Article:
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First things first: the Loire pronunciation is LWAHR. Or, in slow motion, lou-AHR.
Glad that's settled.
But which Loire are you talking about, exactly?
Do you mean the Loire River? The Loire Valley? The Loire département?
Because, like many French names, it's complicated.
When we say the Loire, "La Loire", we usually mean the mighty river, one of France's major four (the others are the Seine, the Garonne and the Rhône, as we learn early on in school).
So what about those delightful fairy-tale castles? They are in the Loire Valley, in other words, along the shores of the Loire River.
It would be simple enough if we could stop here, but no. Why keep it simple when you don't have to?
In France there happen to be MANY Loires, all of them related in some way to the river that gives them their name.
So far, I have counted more than a dozen major locations that include the word 'Loire' and at the risk of adding to your confusion, I plan to explain them all to you below.
After all, when you say you're going 'to the Loire', you don't want it to be the wrong Loire, do you?
This is the motherlode, the source of all things Loire, at 1000km the longest river in France and a major trade route for millennia.
It starts somewhere in the mountainous Cévennes of central France, heading north until it reaches the city of Orléans, where it turns westward, the direction it will maintain until it throws itself into the Bay of Biscay at Saint-Nazaire.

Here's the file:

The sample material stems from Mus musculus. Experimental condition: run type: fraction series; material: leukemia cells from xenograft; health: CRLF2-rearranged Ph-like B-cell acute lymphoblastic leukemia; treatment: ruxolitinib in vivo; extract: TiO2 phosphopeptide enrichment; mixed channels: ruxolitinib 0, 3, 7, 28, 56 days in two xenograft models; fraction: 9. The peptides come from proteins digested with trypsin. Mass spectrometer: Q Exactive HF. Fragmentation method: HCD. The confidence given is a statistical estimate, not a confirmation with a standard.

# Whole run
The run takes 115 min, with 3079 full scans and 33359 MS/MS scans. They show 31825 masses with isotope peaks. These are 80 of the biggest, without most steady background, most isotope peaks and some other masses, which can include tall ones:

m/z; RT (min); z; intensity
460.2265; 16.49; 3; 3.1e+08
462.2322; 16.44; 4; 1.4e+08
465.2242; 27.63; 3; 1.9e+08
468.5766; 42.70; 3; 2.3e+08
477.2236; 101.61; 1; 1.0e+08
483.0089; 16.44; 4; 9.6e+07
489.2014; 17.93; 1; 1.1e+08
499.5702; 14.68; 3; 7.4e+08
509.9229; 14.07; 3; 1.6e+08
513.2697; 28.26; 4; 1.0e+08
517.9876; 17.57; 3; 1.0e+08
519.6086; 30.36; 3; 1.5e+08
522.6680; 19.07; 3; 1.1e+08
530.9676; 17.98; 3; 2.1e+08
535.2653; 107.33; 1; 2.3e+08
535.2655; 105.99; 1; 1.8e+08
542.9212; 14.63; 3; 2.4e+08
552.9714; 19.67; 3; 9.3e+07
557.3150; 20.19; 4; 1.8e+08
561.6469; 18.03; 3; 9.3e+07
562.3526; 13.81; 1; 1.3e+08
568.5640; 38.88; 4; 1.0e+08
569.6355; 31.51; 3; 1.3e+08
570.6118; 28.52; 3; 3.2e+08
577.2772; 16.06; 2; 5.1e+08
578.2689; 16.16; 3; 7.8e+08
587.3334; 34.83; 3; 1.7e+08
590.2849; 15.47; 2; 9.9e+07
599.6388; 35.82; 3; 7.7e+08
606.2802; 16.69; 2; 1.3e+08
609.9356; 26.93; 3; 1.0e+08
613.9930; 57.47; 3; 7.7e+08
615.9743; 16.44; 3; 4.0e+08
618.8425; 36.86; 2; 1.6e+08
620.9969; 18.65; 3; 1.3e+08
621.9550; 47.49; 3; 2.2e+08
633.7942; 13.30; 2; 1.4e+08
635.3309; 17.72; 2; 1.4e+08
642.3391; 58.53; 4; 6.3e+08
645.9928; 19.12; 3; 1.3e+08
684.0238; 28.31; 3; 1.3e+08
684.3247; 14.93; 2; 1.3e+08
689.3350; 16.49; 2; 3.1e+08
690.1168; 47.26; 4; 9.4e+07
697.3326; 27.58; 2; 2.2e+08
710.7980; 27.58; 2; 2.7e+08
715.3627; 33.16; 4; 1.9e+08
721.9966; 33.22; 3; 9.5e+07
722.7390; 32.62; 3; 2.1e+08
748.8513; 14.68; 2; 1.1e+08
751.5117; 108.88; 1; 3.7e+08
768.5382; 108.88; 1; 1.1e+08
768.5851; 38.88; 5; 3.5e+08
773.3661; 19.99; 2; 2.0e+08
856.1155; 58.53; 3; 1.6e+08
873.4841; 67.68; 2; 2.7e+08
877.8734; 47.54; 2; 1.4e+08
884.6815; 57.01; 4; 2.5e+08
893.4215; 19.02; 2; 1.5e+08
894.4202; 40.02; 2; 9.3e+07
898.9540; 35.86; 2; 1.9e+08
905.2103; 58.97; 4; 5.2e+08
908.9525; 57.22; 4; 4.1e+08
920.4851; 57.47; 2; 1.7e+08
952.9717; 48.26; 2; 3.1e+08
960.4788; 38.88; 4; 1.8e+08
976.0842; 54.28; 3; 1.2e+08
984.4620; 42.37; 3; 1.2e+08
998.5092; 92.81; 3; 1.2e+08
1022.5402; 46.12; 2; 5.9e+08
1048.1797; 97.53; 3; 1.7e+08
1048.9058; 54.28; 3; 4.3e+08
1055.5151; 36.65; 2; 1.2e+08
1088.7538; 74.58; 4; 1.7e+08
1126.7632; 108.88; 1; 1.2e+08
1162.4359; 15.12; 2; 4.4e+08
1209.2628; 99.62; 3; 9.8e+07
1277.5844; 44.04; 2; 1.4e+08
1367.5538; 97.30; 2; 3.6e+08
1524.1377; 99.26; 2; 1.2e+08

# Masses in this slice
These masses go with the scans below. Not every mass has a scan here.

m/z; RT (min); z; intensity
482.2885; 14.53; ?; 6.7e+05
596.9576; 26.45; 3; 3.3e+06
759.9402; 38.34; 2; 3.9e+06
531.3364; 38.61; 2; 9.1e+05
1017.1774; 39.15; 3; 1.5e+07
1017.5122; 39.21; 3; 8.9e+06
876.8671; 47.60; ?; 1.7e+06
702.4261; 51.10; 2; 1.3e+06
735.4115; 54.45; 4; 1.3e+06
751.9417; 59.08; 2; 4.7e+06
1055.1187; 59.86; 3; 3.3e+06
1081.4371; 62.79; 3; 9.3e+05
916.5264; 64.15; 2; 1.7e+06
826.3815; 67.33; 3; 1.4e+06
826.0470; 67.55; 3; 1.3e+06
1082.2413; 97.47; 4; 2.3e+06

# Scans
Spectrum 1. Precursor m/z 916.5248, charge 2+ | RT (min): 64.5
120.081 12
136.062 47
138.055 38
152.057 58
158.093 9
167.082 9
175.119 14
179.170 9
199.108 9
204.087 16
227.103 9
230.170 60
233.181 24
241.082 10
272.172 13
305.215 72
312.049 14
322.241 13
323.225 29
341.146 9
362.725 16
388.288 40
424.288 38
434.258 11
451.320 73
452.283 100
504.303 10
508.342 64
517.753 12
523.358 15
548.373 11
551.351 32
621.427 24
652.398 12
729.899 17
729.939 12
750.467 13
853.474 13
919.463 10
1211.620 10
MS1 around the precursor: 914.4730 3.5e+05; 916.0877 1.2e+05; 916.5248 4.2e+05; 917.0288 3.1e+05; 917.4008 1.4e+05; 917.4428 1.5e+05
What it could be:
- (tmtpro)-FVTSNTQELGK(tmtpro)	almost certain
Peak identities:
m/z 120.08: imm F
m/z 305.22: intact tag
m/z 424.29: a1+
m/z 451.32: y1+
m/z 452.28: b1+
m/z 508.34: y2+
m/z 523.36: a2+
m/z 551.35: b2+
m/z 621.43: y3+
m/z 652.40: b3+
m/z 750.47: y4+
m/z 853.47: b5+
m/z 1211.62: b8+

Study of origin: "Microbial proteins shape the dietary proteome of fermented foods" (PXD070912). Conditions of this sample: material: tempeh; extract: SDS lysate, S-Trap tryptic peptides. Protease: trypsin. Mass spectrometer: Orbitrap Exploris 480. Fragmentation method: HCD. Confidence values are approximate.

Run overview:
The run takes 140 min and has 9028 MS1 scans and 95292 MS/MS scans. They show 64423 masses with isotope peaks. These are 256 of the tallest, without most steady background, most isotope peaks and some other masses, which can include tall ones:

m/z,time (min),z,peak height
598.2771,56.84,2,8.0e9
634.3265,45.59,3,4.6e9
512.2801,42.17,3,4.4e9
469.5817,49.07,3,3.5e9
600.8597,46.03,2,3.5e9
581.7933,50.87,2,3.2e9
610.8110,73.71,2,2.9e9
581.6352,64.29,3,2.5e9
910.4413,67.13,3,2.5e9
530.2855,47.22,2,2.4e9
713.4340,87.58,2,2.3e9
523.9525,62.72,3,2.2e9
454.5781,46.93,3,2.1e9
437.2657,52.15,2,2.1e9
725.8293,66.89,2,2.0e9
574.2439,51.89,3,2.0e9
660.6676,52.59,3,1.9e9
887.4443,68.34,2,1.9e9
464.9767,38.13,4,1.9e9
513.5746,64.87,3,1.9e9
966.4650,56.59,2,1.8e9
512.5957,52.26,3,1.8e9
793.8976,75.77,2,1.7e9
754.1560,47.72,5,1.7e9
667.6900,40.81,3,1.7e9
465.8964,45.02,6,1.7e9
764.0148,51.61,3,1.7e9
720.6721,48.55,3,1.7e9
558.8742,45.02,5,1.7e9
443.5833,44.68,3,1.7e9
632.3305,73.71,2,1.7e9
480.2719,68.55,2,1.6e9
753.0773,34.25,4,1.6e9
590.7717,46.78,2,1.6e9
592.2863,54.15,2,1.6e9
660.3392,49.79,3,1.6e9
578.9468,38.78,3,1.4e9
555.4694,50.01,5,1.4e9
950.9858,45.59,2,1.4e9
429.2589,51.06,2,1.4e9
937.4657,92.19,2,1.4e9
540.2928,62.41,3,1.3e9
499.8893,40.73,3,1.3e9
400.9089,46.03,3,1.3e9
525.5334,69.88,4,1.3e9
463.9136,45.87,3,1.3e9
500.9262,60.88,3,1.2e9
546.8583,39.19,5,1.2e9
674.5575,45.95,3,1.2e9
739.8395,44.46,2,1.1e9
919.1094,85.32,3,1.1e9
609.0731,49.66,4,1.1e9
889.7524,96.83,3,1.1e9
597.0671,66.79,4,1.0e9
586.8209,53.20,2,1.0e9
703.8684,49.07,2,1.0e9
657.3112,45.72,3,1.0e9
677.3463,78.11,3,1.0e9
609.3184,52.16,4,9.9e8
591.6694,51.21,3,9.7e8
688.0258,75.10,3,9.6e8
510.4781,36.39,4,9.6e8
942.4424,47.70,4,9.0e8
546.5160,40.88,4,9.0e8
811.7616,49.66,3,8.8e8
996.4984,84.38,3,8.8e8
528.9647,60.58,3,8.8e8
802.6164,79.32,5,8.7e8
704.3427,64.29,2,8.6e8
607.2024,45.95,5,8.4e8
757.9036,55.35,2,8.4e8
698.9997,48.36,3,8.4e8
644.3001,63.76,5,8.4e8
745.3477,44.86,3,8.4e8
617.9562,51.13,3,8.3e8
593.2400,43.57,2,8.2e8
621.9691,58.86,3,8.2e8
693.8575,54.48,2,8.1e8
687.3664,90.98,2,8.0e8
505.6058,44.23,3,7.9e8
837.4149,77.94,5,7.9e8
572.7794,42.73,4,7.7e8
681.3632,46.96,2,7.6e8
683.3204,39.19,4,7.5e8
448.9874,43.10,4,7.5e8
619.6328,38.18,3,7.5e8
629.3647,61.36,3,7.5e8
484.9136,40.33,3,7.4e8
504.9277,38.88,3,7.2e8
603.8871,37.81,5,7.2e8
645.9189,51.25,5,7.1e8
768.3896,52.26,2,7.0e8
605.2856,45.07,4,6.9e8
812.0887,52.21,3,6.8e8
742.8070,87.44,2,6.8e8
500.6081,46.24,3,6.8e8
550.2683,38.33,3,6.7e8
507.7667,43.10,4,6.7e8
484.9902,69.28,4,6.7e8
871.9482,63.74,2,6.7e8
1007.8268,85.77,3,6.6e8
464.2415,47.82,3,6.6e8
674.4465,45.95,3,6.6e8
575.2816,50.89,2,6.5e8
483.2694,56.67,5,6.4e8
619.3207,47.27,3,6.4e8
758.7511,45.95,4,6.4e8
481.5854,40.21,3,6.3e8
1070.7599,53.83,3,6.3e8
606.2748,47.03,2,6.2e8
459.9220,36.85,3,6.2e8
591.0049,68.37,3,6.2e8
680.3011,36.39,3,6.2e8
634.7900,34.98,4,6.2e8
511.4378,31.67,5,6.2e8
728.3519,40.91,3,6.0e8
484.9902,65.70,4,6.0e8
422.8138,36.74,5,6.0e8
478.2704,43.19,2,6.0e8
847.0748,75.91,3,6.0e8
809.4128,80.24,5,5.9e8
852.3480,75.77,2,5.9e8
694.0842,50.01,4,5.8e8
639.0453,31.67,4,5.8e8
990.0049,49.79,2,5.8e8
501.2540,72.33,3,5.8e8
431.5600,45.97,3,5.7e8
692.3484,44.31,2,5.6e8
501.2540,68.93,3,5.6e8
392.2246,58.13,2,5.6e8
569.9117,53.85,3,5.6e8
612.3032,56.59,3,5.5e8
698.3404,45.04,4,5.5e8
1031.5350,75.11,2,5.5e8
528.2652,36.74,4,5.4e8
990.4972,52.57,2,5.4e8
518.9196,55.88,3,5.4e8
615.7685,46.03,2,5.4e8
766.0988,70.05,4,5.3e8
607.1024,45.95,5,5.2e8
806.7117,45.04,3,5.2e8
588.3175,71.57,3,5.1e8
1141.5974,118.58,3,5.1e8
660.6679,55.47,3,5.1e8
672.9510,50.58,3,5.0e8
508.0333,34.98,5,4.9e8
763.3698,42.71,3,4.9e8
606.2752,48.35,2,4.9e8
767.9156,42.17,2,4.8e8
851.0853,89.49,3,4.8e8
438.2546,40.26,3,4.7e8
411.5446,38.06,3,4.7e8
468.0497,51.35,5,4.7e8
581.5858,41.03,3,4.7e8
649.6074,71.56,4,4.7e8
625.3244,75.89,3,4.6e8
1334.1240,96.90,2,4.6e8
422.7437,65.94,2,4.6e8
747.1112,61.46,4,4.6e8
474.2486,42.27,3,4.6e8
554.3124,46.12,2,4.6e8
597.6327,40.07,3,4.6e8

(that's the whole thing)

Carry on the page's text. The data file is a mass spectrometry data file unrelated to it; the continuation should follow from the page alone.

It's not as wild as the Rhône, but every effort has been made to tame it, especially after a few particularly heavy flooding episodes during the 17th and 18th centuries.
The Gauls used it as a trade route, and once the Romans invaded Gaul, they used it as well but not all the way to the Atlantic, stopping about halfway. The Vikings came, destroying cities along the way. During the Middle Ages it was the border between England and France, until Joan of Arc won Orléans back from the English, setting the scene for France's victory in the Hundred Years' War.
Many Protestant Huguenots settled along the Loire and during the Wars of Religion, hundreds were thrown into the river and drowned. Eventually, tolls were opened along the river and retaining walls built to protect riverine settlements from the moody river.
These days, you can no longer navigate its entire length but some stretches are open, and canals link others. Previous efforts to dam the river have all been confined to the dustbin in the face of heated opposition by environmental groups and for now, the Loire remains as it always has been, wild.
The castles of the Loire Valley is what we usually think of when the word Loire appears, right?
All 300-plus of them... and not only the Loire castles but the Loire towns, Blois and Tours and Angers and the dozen others which provide us with medieval and Renaissance architecture so important to France's history.
From hilltop fortresses to precious palaces, the homes of kings and their courtiers dot the landscape along the Loire River, surrounded by villages, land or religious buildings. Some were newly built, with the art of the time, and others were erected upon the remains of older structures.